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Morocco lures most savvy oil explorers
Published in The Saudi Gazette on 21 - 07 - 2012

RABAT – Geologists, engineers and company executives are new visitors to Morocco. And they are part of the transformation of the country, which has become a magnet for some of the world's most savvy oil explorers
The country is host to Total, Anadarko, Kosmos and Repsol as well of some of the smaller, more entrepreneurial groups such as Tangiers Petroleum, Pura Vida and Longreach Oil & Gas.
Fastnet Oil & Gas, which is essentially the team behind Cove Energy's huge successes in Tanzania, this week announced it had farmed into offshore acreage in Morocco.
Meanwhile, the acquisitive Genel Energy, which is active currently in Kurdistan, another of the world's oil hotspots, is reported to be on the cusp of closing a deal there.
The country is chronically under-explored, although that is changing with the latest influx of oil companies.
Yet there is oil and gas onshore, and a ready market (Morocco is a huge hydrocarbon importer).
However, the real pull internationally seems to be the nation's offshore assets.
Tangiers reveals the Atlantic waters off Morocco could harbor a rich bounty.
It estimates the unrisked recoverable resource from its concession on the Tarfaya block could be anywhere from 156 million barrels to an eye-popping 5 billion barrels. Pura Vida's Mazagan permit area, meanwhile, could contain 3.2 billion barrels.
It bought Mazagan for A$3.5 million last October, and in doing so acquired some of the last remaining open acreage. This was quite a coup.
"Morocco needs to develop its oil industry, particularly its deepwater potential," said Pura Vida managing director Damon Neaves.
"To do this they need to attract the big companies into the country. They saw us as having the technology and expertise to do this: the modern seismic reprocessing techniques in particular.
"They saw us as a conduit to bringing in the big, deepwater operators to make the big investments required to pursue deepwater drilling."
The country's burgeoning hydrocarbon wealth is obviously a pull, but there are other reasons why companies are flocking to Morocco.
The unrest that has swept the rest of North Africa has singularly failed to threaten the country, which is a parliamentary constitutional monarchy.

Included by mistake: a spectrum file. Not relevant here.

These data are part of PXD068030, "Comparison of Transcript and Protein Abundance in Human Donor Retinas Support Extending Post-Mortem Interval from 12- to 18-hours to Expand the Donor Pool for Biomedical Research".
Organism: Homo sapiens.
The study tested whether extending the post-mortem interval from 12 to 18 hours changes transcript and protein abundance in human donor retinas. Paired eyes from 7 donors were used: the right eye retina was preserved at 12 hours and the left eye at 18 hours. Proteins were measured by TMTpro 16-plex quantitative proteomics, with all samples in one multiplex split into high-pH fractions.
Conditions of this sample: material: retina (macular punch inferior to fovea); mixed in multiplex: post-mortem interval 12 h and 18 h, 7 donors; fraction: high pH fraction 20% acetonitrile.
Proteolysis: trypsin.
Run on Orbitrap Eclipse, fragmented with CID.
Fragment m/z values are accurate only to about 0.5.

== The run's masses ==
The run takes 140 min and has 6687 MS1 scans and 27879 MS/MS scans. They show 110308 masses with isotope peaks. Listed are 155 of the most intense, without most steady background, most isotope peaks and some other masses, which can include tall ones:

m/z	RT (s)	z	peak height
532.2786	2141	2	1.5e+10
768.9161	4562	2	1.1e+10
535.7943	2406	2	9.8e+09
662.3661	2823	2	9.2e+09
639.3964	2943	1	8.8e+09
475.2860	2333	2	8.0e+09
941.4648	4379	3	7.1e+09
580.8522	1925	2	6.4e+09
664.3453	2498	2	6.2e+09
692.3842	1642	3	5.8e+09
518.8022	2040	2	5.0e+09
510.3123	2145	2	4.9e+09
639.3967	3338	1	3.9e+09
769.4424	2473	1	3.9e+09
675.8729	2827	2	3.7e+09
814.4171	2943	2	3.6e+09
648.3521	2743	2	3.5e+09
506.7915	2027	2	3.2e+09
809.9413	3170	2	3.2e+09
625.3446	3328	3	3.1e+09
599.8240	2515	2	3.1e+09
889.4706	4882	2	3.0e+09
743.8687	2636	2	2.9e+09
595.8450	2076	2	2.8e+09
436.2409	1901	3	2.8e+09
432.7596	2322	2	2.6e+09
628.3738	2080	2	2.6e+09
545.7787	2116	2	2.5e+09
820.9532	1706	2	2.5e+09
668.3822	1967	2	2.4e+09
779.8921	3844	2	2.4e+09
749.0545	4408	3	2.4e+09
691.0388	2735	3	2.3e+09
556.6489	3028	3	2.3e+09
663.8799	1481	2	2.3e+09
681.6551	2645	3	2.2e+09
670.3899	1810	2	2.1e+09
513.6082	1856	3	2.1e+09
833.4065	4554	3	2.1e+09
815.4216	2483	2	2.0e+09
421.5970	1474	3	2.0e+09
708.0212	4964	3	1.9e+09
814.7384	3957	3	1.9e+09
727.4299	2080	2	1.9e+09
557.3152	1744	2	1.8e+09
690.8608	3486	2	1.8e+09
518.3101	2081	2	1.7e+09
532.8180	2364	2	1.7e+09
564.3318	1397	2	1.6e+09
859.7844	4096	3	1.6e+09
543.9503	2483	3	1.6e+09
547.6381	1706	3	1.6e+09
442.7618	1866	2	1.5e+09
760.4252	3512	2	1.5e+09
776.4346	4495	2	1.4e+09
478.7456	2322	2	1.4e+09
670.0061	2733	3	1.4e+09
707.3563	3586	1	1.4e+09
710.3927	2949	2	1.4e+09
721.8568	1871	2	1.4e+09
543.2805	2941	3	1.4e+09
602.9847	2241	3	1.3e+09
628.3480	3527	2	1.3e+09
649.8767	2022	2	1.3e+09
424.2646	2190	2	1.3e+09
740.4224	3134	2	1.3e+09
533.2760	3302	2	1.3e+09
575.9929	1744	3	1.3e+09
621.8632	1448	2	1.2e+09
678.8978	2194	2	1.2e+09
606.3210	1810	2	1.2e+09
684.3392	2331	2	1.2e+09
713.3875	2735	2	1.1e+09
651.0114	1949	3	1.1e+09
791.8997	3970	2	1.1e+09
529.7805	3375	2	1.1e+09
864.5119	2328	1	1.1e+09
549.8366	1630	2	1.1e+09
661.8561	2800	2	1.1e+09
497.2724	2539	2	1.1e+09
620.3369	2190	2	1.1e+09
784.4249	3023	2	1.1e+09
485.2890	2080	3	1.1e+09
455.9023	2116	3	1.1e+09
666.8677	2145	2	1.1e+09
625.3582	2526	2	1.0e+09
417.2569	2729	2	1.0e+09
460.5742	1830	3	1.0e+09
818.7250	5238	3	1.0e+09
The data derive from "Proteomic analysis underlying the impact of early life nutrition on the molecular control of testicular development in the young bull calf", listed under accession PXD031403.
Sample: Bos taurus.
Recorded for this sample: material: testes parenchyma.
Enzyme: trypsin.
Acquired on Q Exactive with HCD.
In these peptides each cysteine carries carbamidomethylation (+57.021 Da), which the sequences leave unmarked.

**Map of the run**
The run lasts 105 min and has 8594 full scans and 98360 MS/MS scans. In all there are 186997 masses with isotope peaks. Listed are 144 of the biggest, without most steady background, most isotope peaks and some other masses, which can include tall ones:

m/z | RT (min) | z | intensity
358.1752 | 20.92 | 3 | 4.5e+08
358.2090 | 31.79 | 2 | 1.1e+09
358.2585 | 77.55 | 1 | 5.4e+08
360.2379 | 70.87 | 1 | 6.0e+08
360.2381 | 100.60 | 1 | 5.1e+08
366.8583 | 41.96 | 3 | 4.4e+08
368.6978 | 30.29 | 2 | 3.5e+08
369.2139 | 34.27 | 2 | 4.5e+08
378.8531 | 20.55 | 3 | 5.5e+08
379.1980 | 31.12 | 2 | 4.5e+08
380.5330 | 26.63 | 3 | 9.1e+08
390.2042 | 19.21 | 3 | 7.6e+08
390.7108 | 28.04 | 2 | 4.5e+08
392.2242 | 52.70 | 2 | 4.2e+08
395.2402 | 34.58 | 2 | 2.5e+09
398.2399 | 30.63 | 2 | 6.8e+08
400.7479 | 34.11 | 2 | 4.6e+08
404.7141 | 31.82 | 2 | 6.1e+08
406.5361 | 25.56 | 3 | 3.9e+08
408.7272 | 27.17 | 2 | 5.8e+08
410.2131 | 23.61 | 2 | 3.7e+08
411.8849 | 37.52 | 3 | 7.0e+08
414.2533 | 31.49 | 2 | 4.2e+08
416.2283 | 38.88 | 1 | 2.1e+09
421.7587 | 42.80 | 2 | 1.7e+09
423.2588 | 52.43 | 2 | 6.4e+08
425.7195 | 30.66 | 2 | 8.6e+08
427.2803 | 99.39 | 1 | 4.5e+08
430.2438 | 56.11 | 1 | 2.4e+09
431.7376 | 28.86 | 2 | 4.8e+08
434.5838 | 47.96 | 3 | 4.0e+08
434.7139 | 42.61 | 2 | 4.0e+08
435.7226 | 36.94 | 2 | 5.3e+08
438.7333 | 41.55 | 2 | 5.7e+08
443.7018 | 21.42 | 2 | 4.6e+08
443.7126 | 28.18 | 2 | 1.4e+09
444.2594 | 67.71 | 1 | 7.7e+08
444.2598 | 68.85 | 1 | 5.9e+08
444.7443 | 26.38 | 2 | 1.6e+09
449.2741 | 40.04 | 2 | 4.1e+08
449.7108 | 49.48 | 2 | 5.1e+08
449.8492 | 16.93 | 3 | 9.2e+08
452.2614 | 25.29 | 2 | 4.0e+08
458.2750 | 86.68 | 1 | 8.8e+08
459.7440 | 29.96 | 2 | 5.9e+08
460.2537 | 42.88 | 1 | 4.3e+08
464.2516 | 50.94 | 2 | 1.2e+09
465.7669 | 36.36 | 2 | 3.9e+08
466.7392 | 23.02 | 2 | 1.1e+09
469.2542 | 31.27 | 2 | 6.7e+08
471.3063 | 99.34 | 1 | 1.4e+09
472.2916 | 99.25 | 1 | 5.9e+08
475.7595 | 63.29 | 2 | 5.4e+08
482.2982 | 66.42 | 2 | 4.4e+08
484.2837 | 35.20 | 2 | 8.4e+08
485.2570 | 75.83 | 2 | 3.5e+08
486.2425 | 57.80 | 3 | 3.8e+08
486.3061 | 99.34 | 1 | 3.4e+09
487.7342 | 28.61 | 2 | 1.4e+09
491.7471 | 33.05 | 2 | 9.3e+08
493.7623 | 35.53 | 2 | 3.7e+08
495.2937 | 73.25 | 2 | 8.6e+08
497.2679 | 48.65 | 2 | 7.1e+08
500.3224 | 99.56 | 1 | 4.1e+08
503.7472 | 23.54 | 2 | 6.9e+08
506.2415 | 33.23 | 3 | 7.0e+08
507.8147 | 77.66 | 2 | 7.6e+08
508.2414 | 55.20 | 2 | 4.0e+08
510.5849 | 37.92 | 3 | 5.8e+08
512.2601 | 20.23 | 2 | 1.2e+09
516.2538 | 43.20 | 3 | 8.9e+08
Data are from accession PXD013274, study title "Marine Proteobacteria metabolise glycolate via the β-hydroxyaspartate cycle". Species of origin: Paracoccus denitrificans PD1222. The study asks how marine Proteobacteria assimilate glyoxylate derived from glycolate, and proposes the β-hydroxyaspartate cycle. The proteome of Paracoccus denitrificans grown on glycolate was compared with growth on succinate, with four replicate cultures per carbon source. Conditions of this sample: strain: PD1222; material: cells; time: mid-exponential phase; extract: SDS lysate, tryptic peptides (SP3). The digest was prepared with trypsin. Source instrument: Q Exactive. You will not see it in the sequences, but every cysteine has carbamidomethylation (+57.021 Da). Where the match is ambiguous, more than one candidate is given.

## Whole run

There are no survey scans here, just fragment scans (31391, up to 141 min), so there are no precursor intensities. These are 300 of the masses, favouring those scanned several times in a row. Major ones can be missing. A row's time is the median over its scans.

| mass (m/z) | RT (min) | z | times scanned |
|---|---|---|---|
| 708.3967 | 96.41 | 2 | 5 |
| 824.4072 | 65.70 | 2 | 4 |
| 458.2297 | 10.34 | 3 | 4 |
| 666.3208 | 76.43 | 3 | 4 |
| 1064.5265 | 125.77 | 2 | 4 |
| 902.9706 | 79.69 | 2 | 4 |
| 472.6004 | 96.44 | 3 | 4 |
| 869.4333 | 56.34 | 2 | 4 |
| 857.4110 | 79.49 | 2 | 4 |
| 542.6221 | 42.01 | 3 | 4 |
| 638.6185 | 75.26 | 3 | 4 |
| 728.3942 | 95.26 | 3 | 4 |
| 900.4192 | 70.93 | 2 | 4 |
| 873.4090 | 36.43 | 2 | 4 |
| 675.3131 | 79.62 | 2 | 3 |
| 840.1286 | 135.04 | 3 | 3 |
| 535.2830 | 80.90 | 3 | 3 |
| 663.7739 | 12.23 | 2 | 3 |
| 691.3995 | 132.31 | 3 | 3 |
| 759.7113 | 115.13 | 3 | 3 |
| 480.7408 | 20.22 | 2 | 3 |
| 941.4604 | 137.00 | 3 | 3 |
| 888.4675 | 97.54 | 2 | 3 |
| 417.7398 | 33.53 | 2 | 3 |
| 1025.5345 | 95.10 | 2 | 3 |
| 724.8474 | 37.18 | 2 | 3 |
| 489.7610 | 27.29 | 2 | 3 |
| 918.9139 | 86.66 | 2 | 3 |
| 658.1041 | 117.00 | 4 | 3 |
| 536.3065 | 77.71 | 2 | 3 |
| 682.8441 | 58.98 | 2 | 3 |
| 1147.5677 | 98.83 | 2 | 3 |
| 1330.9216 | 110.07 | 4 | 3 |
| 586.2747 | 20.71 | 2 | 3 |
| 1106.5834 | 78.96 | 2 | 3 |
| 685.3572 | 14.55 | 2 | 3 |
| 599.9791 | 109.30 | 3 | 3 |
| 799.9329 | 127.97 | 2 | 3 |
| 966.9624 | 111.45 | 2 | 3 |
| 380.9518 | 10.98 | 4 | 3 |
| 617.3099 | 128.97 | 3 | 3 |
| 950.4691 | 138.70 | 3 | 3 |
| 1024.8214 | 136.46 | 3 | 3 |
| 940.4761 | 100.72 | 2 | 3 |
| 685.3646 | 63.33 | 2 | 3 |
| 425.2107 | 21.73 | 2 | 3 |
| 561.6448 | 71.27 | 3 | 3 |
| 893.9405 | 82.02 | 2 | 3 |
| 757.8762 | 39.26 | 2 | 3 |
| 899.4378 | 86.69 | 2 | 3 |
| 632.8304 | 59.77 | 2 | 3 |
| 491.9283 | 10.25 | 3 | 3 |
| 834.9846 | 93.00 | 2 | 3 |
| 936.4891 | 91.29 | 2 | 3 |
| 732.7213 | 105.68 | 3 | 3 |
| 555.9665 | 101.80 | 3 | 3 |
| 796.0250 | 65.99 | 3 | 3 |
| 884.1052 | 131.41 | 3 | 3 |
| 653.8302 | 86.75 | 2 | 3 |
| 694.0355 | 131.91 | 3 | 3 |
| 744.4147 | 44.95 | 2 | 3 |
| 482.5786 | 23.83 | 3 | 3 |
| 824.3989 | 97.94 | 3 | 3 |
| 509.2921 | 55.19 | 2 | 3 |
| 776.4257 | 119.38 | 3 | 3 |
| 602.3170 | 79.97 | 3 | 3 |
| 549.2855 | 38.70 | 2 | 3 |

Meanwhile, the fiscal terms there for oil and gas producers are amongst the most attractive anywhere in the world.
The state receives 25 percent of any project and a five percent royalty if gas is produced, which rises to 10 percent for oil.
An unprecedented 10-year corporate tax holiday is offered upon discovery.
This means the government take is never more than 35 percent. Contrast this with Algeria, where the authorities take 92 percent and you can see why foreign investment is flooding into Morocco.
And under this regime, the economics of the smaller projects look very attractive.
Tangiers Petroleum holds a 75 percent stake in the Tarfaya concession (the remaining 25 percent is held by the state national oil company).
It has an un-risked prospective resource of 867 million barrels, with a high-end estimate of almost 5 billion. "It is not one prospect, it is multiple prospects and they are different types of prospects," said chairman Mark Ceglinski. The major event in Morocco will be the farm-in deal, with the partner expected to drill two wells before the year-end at an estimated "$25 million per hole".
Longreach Oil & Gas was one of the first movers in Morocco and has five licenses covering seven offshore blocks and 21 onshore blocks. That adds up to a huge land position covering 13 million acres containing 70 leads and prospects with significant hydrocarbon potential. – Agencies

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